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Front. Microbiol. | doi: 10.3389/fmicb.2019.01181

Induced pluripotent stem cell-derived brain endothelial cells as a cellular model to study Neisseria meningitidis infection

 Sara F. Martins Gomes1,  Brandon J. Kim1*,  Alexander J. Westermann1, Till Sauerwein1, Tobias Hertlein1,  Konrad U. Förstner1, Knut Ohlsen1,  Marco Metzger1, Eric V. Shusta2, Antje Appelt-Menzel1 and  Alexandra Schubert-Unkmeir1
  • 1University of Wuerzburg, Germany
  • 2University of Wisconsin-Madison, United States

Meningococcal meningitis is a severe central nervous system infection that occurs when Neisseria meningitidis (Nm) penetrates brain endothelial cells (BECs) of the meningeal blood-cerebrospinal fluid barrier. As a human-specific pathogen, in vivo models are greatly limited and pose a significant challenge. In vitro cell models have been developed, however, most lack critical BEC phenotypes limiting their usefulness. Human BECs generated from induced pluripotent stem cells (iPSCs) retain BEC properties and offer the prospect of modeling the human-specific Nm interaction with BECs. Here, we exploit iPSC-BECs as a novel cellular model to study Nm host-pathogen interactions, and provide an overview of host responses to Nm infection. Using iPSC-BECs, we first confirmed that multiple Nm strains and mutants follow similar phenotypes to previously described models. The recruitment of the recently published pilus adhesin receptor CD147 underneath meningococcal microcolonies could be verified in iPSC-BECs. Nm was also observed to significantly increase the expression of pro-inflammatory and neutrophil-specific chemokines IL6, CXCL1, CXCL2, CXCL8, and CCL20, and the secretion of IFN-γ and RANTES. For the first time, we directly observe that Nm disrupts the three tight junction proteins ZO-1, Occludin, and Claudin-5, which become frayed and/or discontinuous in BECs upon Nm challenge. In accordance with tight junction loss, a sharp loss in trans-endothelial electrical resistance, and an increase in sodium fluorescein permeability and in bacterial transmigration, was observed. Finally, we established RNA-Seq of sorted, infected iPSC-BECs, providing expression data of Nm-responsive host genes. Altogether, this model provides novel insights into Nm pathogenesis, including an impact of Nm on barrier properties and tight junction complexes, and suggests that the paracellular route may contribute to Nm traversal of BECs.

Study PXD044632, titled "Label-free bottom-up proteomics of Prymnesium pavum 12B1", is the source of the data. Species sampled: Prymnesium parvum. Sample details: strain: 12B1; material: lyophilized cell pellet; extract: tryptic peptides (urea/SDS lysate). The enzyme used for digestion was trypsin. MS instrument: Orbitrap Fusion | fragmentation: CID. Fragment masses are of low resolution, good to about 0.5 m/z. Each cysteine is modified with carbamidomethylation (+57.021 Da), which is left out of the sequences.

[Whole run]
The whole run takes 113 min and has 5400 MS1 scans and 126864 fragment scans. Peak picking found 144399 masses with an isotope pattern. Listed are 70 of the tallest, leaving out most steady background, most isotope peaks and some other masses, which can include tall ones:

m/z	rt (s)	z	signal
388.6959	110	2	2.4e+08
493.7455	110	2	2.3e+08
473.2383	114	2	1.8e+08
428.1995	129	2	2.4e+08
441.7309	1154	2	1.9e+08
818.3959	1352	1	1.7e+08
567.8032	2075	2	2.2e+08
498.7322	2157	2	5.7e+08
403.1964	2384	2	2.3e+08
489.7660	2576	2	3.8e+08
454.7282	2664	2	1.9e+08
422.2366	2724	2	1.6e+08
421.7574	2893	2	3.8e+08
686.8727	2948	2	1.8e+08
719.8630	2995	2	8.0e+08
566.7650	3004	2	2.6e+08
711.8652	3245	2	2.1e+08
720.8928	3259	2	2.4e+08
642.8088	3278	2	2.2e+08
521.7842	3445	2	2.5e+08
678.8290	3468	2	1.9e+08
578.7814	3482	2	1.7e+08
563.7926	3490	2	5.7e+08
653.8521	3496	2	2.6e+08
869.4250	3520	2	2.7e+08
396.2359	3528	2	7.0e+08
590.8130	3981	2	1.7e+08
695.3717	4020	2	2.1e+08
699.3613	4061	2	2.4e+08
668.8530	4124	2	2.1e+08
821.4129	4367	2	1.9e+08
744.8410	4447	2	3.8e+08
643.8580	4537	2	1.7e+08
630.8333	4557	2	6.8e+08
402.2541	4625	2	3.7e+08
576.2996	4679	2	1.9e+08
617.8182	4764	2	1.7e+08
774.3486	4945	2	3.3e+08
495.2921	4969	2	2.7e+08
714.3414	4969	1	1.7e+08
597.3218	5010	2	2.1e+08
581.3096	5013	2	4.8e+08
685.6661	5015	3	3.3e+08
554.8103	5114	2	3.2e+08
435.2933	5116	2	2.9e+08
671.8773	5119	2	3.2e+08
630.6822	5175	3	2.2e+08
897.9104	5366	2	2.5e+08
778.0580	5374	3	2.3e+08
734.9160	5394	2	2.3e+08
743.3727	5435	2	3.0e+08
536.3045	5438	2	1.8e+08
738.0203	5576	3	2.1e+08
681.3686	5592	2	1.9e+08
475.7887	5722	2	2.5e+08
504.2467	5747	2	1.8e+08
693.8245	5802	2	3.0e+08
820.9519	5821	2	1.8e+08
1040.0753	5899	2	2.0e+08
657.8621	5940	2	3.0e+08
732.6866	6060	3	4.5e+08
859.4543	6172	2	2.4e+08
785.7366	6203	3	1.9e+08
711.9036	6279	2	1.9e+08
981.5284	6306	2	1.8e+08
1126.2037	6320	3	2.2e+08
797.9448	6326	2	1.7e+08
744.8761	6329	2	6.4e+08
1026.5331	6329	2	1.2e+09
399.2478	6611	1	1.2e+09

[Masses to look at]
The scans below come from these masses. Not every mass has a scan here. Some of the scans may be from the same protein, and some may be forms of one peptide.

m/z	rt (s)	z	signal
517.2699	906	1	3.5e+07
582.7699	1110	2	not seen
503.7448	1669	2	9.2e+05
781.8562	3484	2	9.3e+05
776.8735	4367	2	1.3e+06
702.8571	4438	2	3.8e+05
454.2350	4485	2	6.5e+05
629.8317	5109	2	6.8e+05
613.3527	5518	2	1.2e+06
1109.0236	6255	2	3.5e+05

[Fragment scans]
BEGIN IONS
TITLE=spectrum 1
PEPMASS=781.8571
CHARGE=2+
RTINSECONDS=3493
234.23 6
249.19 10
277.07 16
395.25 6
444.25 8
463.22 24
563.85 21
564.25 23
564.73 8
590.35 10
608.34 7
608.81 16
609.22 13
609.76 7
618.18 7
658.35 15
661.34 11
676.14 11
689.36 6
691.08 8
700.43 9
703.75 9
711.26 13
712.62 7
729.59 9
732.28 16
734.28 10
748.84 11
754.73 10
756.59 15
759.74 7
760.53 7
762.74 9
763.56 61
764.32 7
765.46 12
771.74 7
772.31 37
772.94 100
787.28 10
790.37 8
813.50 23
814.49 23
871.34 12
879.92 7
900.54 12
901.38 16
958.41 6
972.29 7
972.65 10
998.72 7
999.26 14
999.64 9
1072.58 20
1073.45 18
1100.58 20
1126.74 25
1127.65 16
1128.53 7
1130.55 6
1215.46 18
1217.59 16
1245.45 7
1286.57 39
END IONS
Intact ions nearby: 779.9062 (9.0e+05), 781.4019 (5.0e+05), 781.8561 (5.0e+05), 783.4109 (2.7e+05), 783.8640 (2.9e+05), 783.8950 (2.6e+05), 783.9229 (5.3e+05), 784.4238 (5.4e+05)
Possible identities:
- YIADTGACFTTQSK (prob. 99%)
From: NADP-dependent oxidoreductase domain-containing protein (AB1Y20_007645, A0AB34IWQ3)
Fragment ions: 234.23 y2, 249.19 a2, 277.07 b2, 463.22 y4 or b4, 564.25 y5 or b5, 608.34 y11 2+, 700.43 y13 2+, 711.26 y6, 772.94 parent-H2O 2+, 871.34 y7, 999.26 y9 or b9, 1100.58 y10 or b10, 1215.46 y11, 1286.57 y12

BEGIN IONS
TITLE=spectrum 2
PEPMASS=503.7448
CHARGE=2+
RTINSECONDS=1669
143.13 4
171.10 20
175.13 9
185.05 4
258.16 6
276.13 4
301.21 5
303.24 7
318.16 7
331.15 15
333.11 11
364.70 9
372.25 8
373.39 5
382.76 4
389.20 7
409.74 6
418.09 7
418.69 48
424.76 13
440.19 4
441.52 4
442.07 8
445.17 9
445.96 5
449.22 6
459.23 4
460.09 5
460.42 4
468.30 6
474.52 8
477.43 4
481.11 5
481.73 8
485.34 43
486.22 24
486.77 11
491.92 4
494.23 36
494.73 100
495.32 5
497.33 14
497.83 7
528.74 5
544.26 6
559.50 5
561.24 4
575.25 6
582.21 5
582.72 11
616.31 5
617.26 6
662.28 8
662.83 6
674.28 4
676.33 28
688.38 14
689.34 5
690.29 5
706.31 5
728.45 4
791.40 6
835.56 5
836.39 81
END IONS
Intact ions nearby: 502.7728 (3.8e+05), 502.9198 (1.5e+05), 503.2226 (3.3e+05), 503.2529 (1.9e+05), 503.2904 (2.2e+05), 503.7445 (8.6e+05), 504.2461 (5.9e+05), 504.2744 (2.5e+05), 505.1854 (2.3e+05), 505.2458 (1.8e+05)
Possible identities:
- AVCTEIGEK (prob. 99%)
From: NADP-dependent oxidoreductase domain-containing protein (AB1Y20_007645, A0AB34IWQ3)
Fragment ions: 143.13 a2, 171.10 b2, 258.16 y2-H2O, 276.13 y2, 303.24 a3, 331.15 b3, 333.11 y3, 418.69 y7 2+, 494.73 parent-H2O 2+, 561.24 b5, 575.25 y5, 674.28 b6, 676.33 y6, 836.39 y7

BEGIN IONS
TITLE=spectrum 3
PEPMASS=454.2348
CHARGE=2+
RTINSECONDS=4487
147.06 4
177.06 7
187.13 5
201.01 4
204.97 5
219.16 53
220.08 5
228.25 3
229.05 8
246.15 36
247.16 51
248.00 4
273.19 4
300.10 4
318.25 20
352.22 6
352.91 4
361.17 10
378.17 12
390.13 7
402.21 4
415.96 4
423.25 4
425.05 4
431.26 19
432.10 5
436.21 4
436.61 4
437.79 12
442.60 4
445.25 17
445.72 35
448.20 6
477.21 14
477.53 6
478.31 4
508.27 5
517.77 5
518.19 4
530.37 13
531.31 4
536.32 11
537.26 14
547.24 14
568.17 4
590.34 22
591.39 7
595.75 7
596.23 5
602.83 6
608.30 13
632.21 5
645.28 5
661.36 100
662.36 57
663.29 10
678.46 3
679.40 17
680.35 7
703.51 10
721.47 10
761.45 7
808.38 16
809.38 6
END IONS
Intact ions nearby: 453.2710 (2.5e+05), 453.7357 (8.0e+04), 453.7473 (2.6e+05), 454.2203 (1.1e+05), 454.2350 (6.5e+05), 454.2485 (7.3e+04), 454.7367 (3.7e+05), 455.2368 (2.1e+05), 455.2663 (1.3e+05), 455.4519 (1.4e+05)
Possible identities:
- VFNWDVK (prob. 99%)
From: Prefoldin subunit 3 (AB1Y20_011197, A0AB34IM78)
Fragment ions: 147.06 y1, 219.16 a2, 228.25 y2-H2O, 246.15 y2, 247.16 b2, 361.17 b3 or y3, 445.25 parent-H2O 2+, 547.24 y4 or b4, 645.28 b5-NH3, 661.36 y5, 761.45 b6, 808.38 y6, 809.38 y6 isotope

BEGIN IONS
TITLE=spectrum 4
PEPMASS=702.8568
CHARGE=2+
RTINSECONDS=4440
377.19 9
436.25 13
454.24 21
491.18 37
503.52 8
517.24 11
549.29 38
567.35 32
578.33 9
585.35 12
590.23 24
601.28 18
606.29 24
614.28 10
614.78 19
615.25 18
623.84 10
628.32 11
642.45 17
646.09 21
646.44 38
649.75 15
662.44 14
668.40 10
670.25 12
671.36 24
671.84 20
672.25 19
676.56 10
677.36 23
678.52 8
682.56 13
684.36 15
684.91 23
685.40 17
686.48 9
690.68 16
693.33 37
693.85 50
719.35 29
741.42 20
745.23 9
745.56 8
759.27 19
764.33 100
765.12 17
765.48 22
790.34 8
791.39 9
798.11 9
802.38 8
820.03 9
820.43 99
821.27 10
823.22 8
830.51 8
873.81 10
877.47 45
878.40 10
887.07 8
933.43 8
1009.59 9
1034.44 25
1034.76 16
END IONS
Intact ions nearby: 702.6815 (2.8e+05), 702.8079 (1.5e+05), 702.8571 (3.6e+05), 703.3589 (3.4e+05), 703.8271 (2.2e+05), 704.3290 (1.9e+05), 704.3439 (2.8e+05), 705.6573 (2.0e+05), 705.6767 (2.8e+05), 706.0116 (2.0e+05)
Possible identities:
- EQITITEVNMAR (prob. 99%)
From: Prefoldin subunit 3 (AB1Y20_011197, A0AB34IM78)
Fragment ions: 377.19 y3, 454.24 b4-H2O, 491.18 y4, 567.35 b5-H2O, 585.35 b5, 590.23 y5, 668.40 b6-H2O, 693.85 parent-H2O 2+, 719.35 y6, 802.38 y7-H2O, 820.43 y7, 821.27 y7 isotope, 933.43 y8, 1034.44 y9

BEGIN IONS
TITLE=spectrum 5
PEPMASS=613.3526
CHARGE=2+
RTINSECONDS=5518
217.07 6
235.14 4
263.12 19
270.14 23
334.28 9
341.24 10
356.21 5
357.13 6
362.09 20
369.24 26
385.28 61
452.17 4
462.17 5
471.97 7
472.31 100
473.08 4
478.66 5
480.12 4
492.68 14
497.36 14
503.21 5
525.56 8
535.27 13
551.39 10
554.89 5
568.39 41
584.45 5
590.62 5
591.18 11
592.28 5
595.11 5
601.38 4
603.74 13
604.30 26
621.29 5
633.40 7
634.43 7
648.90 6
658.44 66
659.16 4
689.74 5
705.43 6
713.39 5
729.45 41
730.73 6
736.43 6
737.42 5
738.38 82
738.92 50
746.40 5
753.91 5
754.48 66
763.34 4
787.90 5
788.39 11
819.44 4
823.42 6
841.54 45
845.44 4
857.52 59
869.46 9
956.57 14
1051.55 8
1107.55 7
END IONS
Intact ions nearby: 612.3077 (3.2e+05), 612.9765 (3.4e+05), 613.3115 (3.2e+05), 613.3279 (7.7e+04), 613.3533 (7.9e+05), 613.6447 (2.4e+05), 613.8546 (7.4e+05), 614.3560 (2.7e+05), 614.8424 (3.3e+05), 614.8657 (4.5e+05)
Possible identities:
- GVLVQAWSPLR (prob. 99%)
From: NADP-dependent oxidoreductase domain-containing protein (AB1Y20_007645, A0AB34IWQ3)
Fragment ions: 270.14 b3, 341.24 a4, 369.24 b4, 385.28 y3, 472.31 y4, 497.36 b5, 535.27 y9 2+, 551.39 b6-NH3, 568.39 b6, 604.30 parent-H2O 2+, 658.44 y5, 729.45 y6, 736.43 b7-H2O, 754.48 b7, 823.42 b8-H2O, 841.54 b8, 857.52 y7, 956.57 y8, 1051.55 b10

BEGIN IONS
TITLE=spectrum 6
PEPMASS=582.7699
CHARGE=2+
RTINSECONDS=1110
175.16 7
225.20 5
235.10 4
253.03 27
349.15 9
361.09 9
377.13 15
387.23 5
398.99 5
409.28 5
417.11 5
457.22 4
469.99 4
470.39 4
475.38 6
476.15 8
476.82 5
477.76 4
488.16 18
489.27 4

Keywords: Neisseria meningitidis, meningococcus, Bacteria, Stem Cells, Blood-cerebrospinal fluid barrier, Blood-brain barrier (BBB), Brain endothelial cells

Received: 25 Mar 2019; Accepted: 09 May 2019.

Edited by:

Sven Hammerschmidt, University of Greifswald, Germany

Reviewed by:

Evgeny A. Semchenko, Institute for Glycomics, Griffith University, Australia
Christian Schwerk, Mannheim Medical Faculty, University of Heidelberg Childrens Hospital Theodor-Kutzer-Ufer 1-3 D-68167 Mannheim, Germany  

Copyright: © 2019 Martins Gomes, Kim, Westermann, Sauerwein, Hertlein, Förstner, Ohlsen, Metzger, Shusta, Appelt-Menzel and Schubert-Unkmeir. This is an open-access article distributed under the terms of the Creative Commons Attribution License (CC BY). The use, distribution or reproduction in other forums is permitted, provided the original author(s) and the copyright owner(s) are credited and that the original publication in this journal is cited, in accordance with accepted academic practice. No use, distribution or reproduction is permitted which does not comply with these terms.

* Correspondence: PhD. Brandon J. Kim, University of Wuerzburg, Würzburg, 97070, Bavaria, Germany, brandon.kim@hygiene.uni-wuerzburg.de